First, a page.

Defective Instrument Covers

During this past summer after B-rad and Garden Gnome were kicked out due to a vicious round of employee layoffs, I began to notice something strange happening with our outer instrument covers. Many of them wouldn’t fit properly on instrument chassis anymore. The outer protective instrument cover is made of aluminum sheet metal and riveted along a seam on the bottom side. Once they’re fabricated the covers are shot with a light grey paint. Until recently all of our sheet metal work was being produced by American companies many of which were located within a few hours drive of our factories. That meant shipments were usually prompt. If we discovered any defects or problems we could have rework performed by these metal shops sometimes with a same-day turnaround time. Things were going well enough with sheet metal parts until the offshoring bug caught on with our corporate management team.

Management killed off business with established local metal shop companies and shifted the work to Penang, Malaysia claiming it was significantly cheaper to send that work halfway around the world. I am not sure they factored in operational costs like air freight, customs, truck delivery, etc. They were looking at bottom line dollars which turned out to be exactly $18 per instrument cover less than having them built in the U.S. After adding in shipment costs though I’m certain that cheaper price from Malaysia probably wasn’t as great a savings.

So. The Malay take over producing these parts. Meanwhile a former company performing this work for us located just an hour and a half drive North of here in Willits, Ca. loses our business and starts to lay their people off. Weeks later I begin to receive new stock from the Malaysian metal shop and guess what? Most of those outer covers don’t fit on our instruments. They just don’t fit. To install one, you rotate a unit on it’s cart until the front panel is facing toward the floor and you load the cover on from the instrument’s rear panel. Normally an outer cover should slide easily over the whole box and fit snugly against the front panel frame. With these new covers you’re lucky if you can make it halfway on a unit before it seizes along the instrument chassis. Some of them have been stuck so badly I’ve had to cut them off with heavy tin snips.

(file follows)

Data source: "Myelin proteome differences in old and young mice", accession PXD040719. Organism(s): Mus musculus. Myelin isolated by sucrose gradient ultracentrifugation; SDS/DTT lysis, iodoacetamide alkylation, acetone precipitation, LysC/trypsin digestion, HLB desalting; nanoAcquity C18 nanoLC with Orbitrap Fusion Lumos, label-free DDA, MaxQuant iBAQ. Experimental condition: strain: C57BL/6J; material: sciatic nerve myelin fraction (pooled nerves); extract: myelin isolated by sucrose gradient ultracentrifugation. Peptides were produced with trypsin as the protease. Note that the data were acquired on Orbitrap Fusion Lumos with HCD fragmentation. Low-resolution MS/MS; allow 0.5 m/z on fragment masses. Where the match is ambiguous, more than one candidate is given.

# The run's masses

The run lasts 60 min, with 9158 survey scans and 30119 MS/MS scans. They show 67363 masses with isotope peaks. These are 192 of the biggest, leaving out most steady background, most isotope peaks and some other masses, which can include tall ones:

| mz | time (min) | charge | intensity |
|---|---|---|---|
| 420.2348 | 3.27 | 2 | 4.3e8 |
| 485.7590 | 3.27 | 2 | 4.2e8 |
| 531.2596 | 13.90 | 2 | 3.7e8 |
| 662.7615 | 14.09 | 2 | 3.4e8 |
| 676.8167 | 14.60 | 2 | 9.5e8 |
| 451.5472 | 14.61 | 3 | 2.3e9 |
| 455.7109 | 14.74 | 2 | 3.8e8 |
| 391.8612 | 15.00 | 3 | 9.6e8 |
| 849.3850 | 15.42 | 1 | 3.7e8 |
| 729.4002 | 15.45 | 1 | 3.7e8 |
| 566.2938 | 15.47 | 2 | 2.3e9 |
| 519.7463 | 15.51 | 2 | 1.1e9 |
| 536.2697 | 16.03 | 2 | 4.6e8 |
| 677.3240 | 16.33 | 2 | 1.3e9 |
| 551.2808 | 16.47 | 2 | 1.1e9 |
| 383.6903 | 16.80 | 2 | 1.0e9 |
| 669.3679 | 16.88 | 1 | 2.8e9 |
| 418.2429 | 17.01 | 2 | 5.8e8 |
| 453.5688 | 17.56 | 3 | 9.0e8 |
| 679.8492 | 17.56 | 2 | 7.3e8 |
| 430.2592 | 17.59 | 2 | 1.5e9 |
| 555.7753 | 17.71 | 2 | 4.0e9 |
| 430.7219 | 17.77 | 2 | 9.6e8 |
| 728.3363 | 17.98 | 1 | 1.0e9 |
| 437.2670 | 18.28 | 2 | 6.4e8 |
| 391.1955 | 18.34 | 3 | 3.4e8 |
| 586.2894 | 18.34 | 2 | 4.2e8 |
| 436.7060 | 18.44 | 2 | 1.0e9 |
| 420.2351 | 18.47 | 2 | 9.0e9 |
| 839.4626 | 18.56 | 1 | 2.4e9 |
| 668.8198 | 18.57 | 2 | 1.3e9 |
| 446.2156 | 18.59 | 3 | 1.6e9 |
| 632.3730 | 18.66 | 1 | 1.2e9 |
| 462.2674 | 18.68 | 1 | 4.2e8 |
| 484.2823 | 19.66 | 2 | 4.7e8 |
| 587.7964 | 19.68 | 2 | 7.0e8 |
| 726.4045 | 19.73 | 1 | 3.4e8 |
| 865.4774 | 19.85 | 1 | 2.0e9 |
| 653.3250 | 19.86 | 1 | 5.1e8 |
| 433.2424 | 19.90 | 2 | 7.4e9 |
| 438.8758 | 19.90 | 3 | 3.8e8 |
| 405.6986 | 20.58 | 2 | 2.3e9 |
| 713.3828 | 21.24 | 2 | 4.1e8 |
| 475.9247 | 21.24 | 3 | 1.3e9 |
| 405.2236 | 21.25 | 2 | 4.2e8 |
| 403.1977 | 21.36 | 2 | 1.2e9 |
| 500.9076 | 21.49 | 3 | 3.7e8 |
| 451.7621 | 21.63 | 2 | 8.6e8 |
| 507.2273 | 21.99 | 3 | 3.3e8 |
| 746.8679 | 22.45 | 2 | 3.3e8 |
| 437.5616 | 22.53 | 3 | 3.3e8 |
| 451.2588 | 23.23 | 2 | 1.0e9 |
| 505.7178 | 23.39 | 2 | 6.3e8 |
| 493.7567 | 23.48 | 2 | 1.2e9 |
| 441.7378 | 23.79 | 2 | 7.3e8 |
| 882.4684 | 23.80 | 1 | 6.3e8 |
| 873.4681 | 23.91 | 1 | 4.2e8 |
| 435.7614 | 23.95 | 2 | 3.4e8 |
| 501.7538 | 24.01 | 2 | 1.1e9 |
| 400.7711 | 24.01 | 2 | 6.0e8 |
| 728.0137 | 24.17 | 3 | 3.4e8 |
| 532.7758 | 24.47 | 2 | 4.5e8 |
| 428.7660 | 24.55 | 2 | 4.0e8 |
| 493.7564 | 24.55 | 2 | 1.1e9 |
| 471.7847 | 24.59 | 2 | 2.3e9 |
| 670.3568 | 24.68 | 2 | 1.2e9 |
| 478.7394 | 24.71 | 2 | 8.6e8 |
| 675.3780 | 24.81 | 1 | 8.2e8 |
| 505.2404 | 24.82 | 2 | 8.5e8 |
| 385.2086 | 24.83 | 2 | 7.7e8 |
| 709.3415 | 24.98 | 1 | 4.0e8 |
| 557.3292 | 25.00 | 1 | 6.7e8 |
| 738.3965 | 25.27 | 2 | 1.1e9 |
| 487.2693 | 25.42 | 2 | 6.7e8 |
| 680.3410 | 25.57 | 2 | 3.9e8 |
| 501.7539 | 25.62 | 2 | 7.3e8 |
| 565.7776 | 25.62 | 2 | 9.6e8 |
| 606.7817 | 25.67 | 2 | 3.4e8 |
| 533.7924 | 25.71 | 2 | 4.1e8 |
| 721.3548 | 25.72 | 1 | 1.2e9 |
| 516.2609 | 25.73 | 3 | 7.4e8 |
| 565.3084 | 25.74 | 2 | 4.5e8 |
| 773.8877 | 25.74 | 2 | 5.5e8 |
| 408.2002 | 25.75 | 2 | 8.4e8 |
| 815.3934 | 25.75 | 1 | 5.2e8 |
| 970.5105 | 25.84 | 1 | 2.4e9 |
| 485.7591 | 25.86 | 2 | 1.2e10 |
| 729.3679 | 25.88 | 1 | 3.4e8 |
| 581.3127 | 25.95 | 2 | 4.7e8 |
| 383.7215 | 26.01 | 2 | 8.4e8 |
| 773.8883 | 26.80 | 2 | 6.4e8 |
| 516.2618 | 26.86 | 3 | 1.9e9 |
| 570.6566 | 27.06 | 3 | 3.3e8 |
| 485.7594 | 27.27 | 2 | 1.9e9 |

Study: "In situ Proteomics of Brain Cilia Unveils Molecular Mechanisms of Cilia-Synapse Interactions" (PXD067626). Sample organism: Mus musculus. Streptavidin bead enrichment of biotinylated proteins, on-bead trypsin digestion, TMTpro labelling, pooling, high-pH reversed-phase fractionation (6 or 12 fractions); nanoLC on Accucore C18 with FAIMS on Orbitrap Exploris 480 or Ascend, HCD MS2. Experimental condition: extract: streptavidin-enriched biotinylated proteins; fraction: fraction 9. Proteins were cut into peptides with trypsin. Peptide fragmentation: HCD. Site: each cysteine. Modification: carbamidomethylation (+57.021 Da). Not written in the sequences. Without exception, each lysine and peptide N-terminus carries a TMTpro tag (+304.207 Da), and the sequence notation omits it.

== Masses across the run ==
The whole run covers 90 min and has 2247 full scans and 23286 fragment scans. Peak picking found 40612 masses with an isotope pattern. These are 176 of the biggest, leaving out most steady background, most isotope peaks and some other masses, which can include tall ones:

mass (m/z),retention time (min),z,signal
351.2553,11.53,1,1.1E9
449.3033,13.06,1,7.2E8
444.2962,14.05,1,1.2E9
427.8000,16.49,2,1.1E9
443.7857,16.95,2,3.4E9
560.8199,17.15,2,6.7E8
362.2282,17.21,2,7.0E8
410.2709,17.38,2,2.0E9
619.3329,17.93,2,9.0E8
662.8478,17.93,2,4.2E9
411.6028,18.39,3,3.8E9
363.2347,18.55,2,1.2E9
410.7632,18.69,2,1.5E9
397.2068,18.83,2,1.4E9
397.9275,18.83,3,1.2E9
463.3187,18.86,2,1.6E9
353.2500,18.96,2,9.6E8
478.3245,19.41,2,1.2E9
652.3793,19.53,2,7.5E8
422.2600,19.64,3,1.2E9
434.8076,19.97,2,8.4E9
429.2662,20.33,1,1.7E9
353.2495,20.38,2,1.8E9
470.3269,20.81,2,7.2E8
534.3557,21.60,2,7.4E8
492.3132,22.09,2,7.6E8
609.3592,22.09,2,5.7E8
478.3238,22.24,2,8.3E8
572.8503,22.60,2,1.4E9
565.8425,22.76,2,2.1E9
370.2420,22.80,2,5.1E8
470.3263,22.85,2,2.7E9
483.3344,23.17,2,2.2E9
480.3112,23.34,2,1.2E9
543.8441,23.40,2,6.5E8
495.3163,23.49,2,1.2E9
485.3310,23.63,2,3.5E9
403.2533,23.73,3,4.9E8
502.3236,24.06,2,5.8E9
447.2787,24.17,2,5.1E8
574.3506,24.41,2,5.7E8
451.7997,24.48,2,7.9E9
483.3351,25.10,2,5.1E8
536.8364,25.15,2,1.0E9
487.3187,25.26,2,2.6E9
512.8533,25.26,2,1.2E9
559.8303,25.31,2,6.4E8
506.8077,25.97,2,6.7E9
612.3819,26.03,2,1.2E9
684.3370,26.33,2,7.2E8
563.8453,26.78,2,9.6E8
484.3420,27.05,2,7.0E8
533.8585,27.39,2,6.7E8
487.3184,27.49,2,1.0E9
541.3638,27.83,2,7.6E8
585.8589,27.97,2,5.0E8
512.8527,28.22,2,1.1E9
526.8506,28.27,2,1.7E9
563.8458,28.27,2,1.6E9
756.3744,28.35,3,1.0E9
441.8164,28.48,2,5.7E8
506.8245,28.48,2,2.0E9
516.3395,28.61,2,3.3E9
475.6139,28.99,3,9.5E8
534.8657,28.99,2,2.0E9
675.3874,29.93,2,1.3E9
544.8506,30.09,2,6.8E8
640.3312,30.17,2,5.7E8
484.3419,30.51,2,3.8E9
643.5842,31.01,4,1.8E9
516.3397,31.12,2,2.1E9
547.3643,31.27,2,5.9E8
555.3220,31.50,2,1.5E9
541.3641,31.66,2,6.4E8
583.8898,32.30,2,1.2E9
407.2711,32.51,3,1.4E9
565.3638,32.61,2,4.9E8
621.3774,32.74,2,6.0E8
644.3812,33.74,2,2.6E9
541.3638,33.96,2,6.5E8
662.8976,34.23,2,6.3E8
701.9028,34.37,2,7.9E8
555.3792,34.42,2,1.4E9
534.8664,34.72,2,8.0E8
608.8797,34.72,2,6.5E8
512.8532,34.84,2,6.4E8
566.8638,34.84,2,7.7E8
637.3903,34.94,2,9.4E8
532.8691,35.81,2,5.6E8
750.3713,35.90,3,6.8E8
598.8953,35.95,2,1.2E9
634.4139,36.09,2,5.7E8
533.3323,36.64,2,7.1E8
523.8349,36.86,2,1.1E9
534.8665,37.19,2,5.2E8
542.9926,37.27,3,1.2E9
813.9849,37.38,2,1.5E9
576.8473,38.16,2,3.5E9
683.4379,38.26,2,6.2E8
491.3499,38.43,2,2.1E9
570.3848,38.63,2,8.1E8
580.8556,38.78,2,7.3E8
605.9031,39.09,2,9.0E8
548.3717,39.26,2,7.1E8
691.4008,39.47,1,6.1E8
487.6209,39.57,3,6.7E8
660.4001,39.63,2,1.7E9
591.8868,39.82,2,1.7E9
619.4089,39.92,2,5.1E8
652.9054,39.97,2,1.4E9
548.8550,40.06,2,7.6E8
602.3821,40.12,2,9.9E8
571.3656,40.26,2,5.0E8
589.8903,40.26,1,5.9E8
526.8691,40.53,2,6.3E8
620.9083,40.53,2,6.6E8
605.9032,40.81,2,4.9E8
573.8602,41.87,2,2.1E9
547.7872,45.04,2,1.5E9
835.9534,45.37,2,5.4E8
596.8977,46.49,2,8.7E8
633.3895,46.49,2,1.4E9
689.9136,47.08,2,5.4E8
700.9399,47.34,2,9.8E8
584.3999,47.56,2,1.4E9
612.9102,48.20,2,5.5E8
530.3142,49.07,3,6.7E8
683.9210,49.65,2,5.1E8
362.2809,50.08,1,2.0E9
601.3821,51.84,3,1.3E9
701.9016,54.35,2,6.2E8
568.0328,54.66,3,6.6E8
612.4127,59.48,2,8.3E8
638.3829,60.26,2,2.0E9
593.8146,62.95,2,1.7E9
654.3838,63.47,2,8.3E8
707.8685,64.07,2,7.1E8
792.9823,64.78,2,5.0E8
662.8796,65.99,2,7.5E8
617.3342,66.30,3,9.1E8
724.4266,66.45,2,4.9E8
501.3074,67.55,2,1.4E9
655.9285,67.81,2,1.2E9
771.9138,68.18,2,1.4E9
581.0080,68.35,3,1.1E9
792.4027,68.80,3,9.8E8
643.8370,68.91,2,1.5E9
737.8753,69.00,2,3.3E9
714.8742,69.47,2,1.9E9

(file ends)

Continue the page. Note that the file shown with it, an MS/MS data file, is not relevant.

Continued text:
Initially I wasn’t sure the outer covers were the problem. Possibly there was something wrong with a batch of instrument chassis. To rule that out I had to involve some of our mechanical engineers and waste their time getting to the root cause.

All of our Quality Assurance people have been laid off so there are no more incoming inspections performed on parts as they arrive from vendors. That means we don’t find out that there is a problem until new stock is on the line being used to make end of month shipments. Then it’s too late. I’ve had to scrap out nearly 50% of incoming instrument covers not only because the mechanical dimensions are out of spec and hence don’t fit properly on units, there’s a bunch of other stupid shit causing problems with them. Since I am the only person inspecting this stuff when it shows up I am the first and only employee opening each case of covers. So far I have discovered brand new outer covers inside cases that have been completely dented to hell, deep scratches in the paint, incomplete paint jobs, and covers that were formed backwards so the rivets are on the inside instead of outside where they belong. Occasionally as a bonus when opening cases of covers I get crushed jungle lizards and strange looking tropical insects.

American-built covers were nearly always within spec and generally, cosmetically perfect.

Reworking these parts instead of scrapping them is not an option. The time it would take to repackage them and ship them all the way back to Malaysia is too great. Also there is no guarantee they would be able to turn them around and re-ship them back here in a reasonable amount of time. The Malay already have a very long lead time for sending us brand new instrument covers. Scrapping them takes each part out of active inventory and triggers another order for outer covers automatically. This is more expedient so that’s what we do. Keep in mind that with every instrument cover I ditch, the per unit cost goes up. Dealing with this crap wastes a considerable amount of my time every damn day which impacts my ability to meet customer order deadlines. Believe me, this isn’t the only stupid fucking problem I’ve got on my hands right now thanks to all this offshoring and subcontract bullshit.

~ by factorypeasant on November 10, 2006.

6 Responses to “Defective Instrument Covers”

  1. dig the new layout!

  2. updated my link to your page

  3. good deal. thanks and glad you’re cool with the new site. there’s some pretty good templates in here that i might try out at a later time. this suits things well enough for now.

  4. Hey man nice site! Love the colour scheme. I’ll update the link to here…

  5. low blow and nascent thanks for the update link action. you guys are hipsters. yup.

  6. p00t! nice stuff mang

Leave a Reply

Fill in your details below or click an icon to log in: Logo

You are commenting using your account. Log Out / Change )

Twitter picture

You are commenting using your Twitter account. Log Out / Change )

Facebook photo

You are commenting using your Facebook account. Log Out / Change )

Google+ photo

You are commenting using your Google+ account. Log Out / Change )

Connecting to %s

%d bloggers like this: